The Labor Shadow Minister for Skills Senator Doug Cameron has re-stated Labor’s commitment to Australia’s community education providers. In a speech last Friday – 13 April 2018 – to the AEU National TAFE Council, Senator Doug Cameron said:
The current vocational education and training system is flawed and it needs to be fixed – but the problems in VET are a manifestation of deeper ideological trends that have shaped policy development in Australia for far too long. Inequality is growing. Trickle-down economics – and relying on the good agencies of rich corporations to share wealth – always a delusion – has now been comprehensively discredited.
It is my view that the rise in inequality has been exacerbated by the misuse and misapplication of competition policy – the slavish adherence to increasing competition, privatisation and outsourcing has done considerable damage. In 1996 98% of students receiving publicly funded VET were in TAFE (with 83%) or not-for-profit community education providers (with 15%) but, by 2016 this had fallen to 52% and 6% respectively.
That is why Labor have already announced we will return the $637 million the coalition stripped from VET in the last budget and why we have committed that at least two thirds of all government funding for vocational education will go to TAFE. The balance will go to not-for-profit community educators and only the very best of the private providers with demonstrable links to specific industry requirements.
My comments in my capacity as CEO of Community Colleges Australia (CCA):
I am pleased to hear that Shadow Minister for Skills Senator Cameron has re-committed Federal Labor to supporting Australia’s community education providers.
When Senator Cameron spoke to the CCA conference in July 2017, he said similar things. We are pleased that Labor has maintained its commitment to Australia’s community education sector, as an important complement to the VET anchor institution of TAFE.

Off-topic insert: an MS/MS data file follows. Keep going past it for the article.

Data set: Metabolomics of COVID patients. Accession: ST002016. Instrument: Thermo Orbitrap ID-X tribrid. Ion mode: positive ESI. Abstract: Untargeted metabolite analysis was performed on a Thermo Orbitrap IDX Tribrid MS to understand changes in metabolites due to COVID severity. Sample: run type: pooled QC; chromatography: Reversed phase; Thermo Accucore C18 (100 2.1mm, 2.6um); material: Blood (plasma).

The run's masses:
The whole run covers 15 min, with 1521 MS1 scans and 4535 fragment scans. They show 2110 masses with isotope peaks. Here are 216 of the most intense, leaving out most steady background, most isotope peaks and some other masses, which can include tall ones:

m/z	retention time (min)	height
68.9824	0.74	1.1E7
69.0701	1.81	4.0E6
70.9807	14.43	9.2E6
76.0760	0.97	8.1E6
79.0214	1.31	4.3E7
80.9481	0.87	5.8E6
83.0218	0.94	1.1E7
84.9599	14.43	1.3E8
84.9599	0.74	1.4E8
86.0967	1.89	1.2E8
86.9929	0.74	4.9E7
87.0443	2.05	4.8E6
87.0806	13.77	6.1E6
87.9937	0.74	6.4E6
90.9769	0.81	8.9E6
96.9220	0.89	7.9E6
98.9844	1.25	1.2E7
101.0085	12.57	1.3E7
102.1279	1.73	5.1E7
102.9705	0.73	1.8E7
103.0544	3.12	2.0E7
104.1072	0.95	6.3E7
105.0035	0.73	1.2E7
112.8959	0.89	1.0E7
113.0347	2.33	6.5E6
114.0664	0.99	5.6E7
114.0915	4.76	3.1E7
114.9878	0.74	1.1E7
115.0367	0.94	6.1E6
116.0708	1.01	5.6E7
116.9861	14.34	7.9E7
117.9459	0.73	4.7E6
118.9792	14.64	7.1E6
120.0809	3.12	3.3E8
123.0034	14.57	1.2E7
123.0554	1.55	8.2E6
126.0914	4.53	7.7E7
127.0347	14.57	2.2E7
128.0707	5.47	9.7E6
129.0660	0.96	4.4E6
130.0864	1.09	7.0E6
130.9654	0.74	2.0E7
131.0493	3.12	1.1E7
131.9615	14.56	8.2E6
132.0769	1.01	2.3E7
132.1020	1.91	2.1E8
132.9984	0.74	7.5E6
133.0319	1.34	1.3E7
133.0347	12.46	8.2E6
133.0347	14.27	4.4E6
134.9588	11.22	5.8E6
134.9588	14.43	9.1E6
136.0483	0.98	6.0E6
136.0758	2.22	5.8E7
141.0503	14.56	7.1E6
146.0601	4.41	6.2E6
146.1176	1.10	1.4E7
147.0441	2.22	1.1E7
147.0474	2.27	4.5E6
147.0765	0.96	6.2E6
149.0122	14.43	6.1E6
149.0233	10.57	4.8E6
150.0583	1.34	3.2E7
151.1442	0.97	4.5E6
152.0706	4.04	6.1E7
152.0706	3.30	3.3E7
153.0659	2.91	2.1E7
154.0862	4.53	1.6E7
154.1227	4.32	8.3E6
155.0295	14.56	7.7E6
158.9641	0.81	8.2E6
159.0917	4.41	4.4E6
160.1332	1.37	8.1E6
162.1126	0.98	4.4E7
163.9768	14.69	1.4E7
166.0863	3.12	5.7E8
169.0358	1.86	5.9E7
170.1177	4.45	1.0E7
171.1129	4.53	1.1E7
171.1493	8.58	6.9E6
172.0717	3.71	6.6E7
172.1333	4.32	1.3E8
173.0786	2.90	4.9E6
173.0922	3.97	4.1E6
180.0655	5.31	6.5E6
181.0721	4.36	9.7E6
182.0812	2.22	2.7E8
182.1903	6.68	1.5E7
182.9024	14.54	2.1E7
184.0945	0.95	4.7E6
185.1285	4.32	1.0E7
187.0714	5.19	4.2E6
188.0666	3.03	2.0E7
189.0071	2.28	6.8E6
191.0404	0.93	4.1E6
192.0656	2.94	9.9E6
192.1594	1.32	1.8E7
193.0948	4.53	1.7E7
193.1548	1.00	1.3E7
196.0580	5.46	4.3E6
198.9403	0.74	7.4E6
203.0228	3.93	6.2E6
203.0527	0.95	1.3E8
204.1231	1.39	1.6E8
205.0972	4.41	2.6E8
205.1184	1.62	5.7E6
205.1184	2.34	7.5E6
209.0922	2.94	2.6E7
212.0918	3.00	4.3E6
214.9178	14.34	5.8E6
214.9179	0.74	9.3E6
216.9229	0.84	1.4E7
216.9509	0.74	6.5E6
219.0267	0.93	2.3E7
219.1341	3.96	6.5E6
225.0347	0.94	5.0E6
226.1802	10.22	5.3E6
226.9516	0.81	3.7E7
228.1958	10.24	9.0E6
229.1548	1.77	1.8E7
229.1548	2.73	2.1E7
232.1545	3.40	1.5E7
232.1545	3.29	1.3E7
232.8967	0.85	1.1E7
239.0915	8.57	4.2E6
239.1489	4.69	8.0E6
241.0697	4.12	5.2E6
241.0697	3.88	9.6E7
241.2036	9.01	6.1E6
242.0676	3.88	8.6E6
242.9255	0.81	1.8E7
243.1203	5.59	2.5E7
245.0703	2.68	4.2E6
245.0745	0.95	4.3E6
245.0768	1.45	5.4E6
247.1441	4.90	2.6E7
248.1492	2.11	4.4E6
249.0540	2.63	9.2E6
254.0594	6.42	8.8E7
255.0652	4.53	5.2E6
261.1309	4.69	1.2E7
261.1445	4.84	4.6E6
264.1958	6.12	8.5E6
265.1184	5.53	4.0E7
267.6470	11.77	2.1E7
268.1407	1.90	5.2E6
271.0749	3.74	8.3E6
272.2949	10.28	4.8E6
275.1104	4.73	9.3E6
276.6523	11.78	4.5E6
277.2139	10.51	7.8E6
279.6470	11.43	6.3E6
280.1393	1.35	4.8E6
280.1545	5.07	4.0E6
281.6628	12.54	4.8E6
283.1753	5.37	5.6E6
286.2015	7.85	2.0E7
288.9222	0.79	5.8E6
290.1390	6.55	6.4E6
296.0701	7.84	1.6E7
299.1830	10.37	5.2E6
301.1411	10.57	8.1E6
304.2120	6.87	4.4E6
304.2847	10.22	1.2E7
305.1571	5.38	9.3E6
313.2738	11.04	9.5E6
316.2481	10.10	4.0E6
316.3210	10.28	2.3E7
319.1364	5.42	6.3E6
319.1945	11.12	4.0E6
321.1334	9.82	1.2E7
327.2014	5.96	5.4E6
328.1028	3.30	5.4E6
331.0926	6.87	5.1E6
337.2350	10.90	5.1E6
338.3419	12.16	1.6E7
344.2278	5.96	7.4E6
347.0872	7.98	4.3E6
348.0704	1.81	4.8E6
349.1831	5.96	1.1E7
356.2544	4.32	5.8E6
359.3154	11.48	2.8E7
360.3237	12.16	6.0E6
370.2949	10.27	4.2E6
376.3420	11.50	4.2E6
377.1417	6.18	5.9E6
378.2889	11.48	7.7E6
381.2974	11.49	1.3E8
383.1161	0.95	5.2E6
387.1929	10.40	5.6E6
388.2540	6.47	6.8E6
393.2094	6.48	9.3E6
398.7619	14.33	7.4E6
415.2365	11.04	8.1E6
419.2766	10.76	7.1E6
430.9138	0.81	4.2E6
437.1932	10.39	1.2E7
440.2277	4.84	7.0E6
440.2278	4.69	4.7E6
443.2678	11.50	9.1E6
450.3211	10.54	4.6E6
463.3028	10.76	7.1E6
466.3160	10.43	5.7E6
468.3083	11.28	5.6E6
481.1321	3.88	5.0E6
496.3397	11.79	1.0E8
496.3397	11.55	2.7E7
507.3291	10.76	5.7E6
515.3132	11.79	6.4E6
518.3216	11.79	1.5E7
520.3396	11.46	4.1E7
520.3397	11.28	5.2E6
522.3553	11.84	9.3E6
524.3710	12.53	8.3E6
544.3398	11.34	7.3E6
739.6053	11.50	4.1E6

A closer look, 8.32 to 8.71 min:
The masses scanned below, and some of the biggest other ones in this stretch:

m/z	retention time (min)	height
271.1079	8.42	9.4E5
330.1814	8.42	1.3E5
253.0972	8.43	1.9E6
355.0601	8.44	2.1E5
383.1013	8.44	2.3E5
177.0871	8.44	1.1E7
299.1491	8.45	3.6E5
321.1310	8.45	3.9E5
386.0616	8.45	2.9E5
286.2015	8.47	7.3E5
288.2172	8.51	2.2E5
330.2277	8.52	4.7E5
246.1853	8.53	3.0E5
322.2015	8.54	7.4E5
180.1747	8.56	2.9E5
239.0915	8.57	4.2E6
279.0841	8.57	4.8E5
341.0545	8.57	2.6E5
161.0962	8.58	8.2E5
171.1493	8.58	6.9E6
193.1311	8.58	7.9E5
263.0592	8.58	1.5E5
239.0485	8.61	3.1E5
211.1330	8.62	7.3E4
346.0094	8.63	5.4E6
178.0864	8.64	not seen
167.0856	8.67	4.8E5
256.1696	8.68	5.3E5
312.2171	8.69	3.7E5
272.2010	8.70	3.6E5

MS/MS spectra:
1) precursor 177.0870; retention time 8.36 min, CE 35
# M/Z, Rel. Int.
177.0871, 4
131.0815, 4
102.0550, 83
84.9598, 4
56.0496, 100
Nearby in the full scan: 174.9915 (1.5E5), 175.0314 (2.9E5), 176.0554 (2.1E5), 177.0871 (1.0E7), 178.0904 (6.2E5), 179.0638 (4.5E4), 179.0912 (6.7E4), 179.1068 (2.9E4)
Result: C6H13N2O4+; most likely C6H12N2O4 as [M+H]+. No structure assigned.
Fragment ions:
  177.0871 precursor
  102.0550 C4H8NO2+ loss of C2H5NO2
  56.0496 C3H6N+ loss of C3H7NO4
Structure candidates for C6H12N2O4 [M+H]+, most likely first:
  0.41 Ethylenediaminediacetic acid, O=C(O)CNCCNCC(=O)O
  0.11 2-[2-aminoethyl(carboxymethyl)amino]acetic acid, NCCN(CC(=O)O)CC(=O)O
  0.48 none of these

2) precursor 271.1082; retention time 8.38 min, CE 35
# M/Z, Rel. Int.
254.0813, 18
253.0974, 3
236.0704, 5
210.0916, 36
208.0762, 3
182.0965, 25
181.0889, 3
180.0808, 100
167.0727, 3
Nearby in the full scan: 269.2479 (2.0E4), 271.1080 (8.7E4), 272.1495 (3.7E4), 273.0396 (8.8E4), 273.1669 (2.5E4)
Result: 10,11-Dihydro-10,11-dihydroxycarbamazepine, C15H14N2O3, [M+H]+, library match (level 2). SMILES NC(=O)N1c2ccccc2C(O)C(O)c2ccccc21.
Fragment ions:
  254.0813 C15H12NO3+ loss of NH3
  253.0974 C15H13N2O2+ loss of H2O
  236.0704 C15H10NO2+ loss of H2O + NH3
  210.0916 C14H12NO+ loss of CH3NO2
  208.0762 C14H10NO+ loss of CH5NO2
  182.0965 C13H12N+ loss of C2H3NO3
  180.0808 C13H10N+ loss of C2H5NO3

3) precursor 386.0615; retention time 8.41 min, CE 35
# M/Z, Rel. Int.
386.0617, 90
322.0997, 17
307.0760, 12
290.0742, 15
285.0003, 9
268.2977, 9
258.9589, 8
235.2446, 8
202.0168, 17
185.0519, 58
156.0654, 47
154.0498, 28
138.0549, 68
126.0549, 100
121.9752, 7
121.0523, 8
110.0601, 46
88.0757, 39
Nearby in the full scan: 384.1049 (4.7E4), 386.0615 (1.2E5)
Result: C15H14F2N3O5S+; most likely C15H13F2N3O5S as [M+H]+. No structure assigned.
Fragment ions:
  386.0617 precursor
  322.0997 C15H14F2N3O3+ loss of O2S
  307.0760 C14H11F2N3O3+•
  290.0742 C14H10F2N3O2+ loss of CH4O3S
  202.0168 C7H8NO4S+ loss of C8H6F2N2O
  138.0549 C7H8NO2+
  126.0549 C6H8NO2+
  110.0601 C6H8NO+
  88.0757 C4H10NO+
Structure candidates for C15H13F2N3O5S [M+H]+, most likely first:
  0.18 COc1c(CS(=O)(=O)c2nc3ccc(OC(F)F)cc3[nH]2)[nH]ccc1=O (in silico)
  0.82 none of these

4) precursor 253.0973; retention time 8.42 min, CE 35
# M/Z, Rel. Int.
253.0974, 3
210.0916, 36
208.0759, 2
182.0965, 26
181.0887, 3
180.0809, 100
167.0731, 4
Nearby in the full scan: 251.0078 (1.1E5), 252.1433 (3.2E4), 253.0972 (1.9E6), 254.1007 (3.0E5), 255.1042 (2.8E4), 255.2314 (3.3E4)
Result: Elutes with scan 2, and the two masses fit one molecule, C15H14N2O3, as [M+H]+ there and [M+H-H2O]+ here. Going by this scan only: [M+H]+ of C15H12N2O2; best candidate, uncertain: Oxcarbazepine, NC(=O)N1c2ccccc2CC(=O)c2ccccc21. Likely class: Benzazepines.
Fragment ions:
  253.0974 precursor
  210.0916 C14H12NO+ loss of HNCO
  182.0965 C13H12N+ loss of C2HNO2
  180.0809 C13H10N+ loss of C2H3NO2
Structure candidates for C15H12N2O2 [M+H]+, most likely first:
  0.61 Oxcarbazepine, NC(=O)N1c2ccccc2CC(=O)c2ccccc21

Senator Cameron’s analysis is consistent with CCA’s own interpretation of VET policy and recent history. We are keen that all sides of politics recognise the important role of Australia’s community providers in building our nation, and commit to proper funding of our sector. It’s no longer acceptable that community providers receive the crumbs from the table.
The challenge for the current government and the Assistant Skills Minister is to elaborate on a vision that is also compelling. Erasing the much-based VET FEE-HELP program, replacing it with VET Student Loans, was a great start – but not nearly sufficient. Announcing the Skilling Australians Fund is an interesting innovation. Unfortunately neither one of these programs have much resonance or relevance to Australia’s important community education sector.
Excerpts from Senator Cameron’s Speech to the CCA Conference in July 2017
The following are excerpts from Senator Cameron’s speech presented at the CCA national conference in Melbourne on 26 July 2017:
Community Colleges and the people who work in them, excel at assisting disadvantaged learners. You work with individuals to achieve goals they had thought were beyond their reach – providing critical literacy and numeracy skills and assisting them to gain important foundation life and employment skills.